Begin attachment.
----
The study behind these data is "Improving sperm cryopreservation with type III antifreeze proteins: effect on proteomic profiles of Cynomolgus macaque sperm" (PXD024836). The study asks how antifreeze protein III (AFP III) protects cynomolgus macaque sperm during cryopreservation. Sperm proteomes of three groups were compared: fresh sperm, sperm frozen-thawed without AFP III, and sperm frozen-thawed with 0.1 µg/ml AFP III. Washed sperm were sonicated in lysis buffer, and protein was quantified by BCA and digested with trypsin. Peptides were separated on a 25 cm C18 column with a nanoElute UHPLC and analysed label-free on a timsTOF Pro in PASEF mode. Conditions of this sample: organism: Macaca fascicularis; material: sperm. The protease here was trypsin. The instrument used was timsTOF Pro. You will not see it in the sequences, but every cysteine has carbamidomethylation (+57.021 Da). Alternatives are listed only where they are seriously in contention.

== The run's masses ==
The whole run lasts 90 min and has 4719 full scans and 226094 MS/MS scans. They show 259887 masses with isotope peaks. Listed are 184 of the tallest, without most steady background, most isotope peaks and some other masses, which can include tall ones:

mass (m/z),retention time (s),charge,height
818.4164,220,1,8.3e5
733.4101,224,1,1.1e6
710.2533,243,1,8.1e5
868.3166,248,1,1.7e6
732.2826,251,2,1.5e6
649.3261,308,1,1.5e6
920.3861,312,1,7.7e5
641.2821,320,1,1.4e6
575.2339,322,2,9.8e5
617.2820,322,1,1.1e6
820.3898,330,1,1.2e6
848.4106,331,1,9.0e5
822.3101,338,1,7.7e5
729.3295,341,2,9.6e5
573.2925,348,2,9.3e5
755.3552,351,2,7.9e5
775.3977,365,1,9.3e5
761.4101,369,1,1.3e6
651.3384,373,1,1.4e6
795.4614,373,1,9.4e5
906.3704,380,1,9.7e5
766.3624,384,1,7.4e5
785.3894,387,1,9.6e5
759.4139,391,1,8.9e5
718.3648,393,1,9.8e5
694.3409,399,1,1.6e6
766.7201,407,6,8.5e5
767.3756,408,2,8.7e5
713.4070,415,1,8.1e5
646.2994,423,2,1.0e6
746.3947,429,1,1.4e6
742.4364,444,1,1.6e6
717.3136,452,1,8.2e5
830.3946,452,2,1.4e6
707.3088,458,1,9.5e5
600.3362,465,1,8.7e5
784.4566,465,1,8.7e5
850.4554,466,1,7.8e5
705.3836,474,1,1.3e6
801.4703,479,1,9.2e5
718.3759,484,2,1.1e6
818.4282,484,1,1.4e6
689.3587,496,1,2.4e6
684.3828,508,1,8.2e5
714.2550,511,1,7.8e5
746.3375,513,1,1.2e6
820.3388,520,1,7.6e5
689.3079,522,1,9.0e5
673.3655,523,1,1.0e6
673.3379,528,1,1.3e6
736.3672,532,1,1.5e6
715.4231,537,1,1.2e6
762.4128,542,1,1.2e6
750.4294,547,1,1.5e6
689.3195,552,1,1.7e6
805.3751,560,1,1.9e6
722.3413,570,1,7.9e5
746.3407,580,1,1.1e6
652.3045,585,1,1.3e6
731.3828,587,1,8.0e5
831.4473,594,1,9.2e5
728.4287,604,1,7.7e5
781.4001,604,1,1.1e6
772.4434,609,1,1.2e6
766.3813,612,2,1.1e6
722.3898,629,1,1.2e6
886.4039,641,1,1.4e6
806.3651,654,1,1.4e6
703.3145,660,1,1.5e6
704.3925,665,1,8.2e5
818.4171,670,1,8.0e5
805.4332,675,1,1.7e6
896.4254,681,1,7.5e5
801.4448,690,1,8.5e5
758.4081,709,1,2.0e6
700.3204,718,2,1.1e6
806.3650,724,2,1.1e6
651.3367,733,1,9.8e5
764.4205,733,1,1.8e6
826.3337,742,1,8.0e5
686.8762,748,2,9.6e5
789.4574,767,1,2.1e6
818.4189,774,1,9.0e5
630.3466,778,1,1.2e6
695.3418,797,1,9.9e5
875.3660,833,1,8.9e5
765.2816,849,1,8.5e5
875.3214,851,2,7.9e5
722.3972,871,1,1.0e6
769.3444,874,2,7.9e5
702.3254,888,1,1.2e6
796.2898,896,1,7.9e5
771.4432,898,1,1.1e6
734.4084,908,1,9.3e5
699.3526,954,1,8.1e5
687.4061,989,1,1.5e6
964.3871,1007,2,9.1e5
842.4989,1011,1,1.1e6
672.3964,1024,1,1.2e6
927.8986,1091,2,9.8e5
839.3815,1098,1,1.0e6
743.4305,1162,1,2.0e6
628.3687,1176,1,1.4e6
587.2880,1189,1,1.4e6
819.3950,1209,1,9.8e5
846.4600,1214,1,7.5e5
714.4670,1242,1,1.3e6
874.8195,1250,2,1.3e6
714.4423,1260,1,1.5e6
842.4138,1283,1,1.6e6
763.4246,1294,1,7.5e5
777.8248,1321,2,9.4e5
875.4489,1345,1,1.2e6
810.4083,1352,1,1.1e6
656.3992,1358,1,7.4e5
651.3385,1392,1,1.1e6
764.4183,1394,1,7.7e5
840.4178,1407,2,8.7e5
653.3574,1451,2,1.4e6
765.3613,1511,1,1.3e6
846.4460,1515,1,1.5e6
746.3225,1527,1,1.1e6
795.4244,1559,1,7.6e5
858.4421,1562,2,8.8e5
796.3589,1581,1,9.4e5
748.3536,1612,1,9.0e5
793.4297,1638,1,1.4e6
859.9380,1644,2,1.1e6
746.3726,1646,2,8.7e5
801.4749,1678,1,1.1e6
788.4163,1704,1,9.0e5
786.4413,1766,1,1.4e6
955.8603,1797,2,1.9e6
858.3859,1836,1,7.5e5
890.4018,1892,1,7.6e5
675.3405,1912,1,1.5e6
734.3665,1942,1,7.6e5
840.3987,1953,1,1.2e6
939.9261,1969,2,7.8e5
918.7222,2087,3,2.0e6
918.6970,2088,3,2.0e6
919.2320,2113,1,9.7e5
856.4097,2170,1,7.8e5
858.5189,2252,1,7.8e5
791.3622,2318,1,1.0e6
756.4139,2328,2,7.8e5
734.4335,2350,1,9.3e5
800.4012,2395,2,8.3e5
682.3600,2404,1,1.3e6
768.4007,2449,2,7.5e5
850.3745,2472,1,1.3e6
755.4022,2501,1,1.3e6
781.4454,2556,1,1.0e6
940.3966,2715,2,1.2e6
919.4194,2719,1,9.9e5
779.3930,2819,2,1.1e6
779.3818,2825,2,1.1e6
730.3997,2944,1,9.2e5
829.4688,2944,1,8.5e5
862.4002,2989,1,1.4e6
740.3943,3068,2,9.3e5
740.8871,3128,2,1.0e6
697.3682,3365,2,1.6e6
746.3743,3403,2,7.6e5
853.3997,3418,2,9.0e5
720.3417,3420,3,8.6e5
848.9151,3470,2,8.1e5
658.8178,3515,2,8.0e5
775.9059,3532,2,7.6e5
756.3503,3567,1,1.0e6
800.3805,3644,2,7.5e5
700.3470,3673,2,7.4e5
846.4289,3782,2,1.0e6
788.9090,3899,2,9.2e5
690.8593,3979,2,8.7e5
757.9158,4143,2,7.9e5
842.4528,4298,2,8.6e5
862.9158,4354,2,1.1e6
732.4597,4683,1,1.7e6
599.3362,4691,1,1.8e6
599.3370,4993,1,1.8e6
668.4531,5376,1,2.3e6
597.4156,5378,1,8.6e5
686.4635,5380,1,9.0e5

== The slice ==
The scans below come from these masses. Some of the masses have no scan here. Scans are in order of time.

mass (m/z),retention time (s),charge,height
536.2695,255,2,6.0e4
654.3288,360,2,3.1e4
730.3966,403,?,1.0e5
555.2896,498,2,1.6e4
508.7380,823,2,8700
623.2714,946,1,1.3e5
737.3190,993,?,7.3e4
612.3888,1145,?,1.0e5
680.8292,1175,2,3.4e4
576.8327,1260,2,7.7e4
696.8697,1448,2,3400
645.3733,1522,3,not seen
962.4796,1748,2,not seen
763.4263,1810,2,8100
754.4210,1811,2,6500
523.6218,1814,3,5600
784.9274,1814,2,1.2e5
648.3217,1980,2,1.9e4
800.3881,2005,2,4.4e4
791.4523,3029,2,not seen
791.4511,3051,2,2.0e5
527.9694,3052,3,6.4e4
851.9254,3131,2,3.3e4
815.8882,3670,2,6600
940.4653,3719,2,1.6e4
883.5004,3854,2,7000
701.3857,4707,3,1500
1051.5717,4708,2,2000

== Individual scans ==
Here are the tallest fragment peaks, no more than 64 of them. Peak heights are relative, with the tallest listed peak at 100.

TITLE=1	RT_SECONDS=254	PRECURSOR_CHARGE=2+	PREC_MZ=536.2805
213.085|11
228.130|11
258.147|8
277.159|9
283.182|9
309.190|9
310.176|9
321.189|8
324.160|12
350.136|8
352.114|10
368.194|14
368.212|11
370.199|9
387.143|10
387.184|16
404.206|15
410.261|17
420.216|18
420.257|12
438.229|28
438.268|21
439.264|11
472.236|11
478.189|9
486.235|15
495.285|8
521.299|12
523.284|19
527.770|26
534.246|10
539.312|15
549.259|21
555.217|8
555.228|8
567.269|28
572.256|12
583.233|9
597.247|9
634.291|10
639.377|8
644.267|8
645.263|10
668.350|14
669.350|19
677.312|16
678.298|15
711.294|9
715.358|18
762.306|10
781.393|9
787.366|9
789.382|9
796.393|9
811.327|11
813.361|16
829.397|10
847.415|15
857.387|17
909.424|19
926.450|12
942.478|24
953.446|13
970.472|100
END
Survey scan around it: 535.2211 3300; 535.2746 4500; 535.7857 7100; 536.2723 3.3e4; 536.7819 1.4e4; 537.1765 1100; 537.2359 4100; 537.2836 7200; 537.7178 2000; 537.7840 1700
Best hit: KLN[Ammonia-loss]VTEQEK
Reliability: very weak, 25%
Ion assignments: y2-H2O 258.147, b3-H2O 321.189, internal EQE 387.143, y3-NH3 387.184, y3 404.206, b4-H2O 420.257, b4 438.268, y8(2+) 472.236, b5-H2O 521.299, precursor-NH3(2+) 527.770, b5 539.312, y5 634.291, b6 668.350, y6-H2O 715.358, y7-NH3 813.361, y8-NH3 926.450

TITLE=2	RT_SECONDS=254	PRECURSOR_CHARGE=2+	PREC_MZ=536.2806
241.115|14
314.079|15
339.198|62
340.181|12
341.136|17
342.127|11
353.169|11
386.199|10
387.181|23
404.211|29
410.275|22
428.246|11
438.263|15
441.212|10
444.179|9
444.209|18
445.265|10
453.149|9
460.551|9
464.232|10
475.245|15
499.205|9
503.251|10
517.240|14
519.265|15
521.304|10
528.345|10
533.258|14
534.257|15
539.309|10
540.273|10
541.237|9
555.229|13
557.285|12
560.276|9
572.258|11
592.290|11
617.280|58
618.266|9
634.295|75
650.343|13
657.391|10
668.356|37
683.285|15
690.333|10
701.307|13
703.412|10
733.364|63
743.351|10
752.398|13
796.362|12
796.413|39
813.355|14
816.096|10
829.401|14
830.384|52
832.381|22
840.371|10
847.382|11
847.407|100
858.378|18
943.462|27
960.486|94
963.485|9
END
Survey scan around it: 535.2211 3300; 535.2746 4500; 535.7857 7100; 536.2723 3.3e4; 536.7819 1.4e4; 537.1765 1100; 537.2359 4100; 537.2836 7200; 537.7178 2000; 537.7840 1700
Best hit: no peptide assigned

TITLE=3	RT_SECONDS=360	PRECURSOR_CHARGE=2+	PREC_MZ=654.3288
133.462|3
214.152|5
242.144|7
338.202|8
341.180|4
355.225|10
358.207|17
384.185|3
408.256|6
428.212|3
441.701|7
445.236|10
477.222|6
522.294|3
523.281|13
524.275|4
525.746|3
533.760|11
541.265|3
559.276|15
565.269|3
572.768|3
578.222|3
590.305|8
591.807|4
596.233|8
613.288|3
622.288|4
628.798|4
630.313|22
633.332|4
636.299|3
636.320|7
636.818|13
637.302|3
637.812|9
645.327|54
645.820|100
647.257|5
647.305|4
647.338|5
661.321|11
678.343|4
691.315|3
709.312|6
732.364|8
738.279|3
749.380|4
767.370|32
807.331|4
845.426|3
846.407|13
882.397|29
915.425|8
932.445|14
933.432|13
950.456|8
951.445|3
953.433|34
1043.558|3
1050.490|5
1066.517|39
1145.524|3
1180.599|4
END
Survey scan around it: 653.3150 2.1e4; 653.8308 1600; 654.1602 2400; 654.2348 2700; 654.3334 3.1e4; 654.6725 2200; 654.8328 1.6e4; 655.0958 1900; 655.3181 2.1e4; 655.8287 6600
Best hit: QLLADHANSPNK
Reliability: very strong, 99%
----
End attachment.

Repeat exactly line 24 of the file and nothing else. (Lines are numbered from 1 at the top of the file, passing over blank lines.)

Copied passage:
795.4614,373,1,9.4e5